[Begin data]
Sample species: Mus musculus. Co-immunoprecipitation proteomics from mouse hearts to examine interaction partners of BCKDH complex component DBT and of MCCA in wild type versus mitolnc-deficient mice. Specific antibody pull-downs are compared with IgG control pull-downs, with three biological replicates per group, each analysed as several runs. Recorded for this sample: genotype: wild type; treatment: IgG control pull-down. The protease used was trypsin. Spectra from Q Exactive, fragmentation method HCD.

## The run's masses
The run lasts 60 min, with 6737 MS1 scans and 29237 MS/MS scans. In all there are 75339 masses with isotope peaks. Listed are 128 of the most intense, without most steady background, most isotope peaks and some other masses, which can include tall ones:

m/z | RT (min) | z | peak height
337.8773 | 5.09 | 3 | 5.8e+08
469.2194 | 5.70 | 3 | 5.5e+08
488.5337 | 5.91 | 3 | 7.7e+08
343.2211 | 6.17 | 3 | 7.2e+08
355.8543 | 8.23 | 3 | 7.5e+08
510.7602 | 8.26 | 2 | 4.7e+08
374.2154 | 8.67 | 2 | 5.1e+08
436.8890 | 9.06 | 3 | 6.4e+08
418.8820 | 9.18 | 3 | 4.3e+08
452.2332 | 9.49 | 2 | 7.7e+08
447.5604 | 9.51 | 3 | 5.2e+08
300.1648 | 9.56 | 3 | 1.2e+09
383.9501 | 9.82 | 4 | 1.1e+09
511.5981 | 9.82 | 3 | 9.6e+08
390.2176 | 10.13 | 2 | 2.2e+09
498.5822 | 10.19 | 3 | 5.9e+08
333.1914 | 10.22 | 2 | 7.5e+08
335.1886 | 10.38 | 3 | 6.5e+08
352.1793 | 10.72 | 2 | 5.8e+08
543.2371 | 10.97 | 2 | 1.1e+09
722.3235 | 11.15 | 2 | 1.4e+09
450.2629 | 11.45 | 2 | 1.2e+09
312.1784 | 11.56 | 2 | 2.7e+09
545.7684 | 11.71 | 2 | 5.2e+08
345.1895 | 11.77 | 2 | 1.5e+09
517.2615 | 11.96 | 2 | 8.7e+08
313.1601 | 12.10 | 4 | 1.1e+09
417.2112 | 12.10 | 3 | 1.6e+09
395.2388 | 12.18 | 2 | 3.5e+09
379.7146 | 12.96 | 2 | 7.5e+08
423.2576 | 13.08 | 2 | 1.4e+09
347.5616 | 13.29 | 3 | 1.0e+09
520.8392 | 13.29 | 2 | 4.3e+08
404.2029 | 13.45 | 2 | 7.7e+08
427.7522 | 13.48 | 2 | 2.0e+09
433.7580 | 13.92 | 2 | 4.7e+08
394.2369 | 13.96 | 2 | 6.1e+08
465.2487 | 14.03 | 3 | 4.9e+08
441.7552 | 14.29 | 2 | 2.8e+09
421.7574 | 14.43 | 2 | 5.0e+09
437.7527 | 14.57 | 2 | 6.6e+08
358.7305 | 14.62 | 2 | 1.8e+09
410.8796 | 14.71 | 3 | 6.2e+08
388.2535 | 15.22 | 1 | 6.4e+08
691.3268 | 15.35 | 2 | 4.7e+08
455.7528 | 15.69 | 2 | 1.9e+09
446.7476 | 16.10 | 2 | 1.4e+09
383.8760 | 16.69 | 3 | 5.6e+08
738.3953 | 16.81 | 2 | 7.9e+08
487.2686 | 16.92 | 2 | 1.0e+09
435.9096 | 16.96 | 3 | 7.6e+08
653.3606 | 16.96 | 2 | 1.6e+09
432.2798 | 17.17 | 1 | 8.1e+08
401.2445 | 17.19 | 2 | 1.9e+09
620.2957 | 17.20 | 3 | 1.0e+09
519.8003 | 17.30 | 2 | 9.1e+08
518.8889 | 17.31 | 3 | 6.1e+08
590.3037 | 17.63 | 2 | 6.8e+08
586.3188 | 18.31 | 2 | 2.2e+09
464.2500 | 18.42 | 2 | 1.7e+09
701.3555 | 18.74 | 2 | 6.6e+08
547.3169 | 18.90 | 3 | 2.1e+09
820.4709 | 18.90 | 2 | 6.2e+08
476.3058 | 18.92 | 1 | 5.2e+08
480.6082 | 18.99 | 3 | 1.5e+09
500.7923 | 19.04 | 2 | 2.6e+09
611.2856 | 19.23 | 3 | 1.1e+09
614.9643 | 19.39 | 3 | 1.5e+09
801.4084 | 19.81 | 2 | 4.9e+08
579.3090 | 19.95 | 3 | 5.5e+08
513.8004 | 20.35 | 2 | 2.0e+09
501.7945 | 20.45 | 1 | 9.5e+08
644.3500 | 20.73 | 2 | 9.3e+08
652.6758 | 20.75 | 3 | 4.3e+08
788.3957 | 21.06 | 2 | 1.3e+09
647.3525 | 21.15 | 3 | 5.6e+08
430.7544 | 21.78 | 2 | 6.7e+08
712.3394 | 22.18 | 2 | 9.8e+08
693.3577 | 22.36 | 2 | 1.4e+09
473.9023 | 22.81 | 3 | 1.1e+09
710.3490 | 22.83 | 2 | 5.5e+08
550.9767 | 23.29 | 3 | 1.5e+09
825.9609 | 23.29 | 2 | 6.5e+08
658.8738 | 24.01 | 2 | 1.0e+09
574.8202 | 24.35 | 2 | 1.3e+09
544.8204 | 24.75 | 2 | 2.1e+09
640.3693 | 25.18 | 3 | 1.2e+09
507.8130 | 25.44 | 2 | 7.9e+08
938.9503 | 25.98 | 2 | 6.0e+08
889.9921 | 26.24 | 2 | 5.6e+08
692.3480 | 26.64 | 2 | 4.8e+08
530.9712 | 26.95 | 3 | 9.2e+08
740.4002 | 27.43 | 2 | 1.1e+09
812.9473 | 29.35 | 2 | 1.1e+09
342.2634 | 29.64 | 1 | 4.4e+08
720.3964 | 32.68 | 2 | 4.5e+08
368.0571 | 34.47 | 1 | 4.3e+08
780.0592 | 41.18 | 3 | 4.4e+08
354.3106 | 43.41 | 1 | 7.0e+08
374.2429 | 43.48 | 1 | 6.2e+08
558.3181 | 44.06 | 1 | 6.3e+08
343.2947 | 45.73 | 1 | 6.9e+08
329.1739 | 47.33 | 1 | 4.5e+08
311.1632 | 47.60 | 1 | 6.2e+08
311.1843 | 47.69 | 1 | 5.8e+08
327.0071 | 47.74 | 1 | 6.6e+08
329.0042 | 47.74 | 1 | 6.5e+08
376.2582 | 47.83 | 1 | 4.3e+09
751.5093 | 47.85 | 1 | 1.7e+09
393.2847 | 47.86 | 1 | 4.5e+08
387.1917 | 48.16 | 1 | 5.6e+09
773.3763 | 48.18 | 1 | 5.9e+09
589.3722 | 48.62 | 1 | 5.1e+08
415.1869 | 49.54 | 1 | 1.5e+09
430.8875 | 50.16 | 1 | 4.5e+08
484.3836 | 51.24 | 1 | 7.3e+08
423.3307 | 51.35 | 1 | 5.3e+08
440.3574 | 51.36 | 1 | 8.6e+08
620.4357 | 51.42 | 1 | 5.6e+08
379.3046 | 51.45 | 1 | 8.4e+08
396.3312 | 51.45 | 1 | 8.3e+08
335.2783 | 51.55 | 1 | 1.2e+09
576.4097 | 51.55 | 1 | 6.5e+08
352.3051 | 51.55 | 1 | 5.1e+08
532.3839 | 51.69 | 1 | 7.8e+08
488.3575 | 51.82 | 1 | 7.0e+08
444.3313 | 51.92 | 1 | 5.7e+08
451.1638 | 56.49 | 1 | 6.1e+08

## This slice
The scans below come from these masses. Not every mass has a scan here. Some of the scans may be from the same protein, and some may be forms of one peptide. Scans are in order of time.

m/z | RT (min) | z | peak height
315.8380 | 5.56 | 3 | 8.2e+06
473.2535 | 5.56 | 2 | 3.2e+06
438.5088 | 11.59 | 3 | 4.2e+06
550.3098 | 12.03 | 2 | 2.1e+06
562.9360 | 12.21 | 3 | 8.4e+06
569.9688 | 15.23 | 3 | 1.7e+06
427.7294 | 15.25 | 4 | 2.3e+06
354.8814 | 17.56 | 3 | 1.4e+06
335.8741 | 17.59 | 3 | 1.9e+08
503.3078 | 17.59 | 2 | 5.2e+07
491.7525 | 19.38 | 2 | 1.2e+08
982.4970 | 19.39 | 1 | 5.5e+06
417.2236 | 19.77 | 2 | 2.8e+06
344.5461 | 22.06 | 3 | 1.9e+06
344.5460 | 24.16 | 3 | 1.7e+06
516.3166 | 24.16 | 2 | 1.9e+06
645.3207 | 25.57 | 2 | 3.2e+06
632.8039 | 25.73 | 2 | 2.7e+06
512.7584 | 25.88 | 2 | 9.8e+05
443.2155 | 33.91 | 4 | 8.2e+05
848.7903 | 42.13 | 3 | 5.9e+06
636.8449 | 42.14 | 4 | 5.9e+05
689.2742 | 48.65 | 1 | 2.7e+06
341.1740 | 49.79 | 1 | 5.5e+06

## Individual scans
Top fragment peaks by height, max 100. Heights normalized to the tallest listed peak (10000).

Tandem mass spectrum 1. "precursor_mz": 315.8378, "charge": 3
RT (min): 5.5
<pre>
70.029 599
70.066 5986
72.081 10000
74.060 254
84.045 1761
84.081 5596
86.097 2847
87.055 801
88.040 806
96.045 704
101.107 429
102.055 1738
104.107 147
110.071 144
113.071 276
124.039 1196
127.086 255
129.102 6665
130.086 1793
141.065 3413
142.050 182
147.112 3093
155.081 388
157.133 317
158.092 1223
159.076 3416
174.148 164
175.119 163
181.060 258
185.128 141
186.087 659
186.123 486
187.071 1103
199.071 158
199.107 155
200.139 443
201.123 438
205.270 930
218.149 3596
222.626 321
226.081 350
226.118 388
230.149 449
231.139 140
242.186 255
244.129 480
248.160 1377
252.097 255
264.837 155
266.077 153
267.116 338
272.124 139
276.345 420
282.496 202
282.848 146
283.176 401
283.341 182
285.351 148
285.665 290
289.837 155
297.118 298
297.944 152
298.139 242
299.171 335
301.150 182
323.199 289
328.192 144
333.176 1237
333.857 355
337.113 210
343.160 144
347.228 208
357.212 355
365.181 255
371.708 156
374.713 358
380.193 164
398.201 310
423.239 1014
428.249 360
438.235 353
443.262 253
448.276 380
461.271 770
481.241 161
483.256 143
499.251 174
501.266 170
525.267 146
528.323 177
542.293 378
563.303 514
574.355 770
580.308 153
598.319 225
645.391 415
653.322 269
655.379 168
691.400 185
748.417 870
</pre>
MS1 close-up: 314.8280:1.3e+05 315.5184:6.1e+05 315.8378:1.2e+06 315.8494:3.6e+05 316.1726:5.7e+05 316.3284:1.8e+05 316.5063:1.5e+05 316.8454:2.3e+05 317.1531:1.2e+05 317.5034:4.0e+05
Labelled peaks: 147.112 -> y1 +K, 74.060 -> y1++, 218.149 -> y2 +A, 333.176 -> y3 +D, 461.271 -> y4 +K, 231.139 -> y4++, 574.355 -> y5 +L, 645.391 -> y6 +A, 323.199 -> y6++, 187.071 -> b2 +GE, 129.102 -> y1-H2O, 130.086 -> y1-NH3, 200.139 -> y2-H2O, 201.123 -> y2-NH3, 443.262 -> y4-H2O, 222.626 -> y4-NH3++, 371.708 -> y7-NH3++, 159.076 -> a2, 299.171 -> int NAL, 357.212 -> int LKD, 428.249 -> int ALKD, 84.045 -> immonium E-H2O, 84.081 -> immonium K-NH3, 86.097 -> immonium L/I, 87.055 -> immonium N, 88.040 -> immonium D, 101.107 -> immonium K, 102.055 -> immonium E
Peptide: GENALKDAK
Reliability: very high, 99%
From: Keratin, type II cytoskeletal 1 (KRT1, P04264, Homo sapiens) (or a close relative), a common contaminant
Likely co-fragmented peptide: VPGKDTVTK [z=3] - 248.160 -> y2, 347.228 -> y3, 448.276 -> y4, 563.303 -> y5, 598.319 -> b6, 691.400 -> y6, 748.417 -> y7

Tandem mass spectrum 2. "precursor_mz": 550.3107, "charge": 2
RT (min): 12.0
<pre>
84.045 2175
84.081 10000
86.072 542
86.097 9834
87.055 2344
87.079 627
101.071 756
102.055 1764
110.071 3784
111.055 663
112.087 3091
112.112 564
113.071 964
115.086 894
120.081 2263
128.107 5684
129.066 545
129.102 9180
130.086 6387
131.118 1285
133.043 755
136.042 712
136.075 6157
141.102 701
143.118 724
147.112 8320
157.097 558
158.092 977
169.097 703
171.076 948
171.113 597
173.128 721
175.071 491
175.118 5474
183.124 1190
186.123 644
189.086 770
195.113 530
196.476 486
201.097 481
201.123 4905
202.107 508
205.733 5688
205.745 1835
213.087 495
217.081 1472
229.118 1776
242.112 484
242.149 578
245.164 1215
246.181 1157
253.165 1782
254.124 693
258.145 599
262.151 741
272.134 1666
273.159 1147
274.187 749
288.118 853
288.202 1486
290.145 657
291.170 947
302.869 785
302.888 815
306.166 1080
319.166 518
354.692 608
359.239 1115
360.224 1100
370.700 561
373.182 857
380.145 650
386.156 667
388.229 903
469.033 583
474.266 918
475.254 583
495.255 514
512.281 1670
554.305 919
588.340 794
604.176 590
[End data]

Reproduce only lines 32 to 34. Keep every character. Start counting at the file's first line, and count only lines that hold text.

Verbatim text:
417.2112 | 12.10 | 3 | 1.6e+09
395.2388 | 12.18 | 2 | 3.5e+09
379.7146 | 12.96 | 2 | 7.5e+08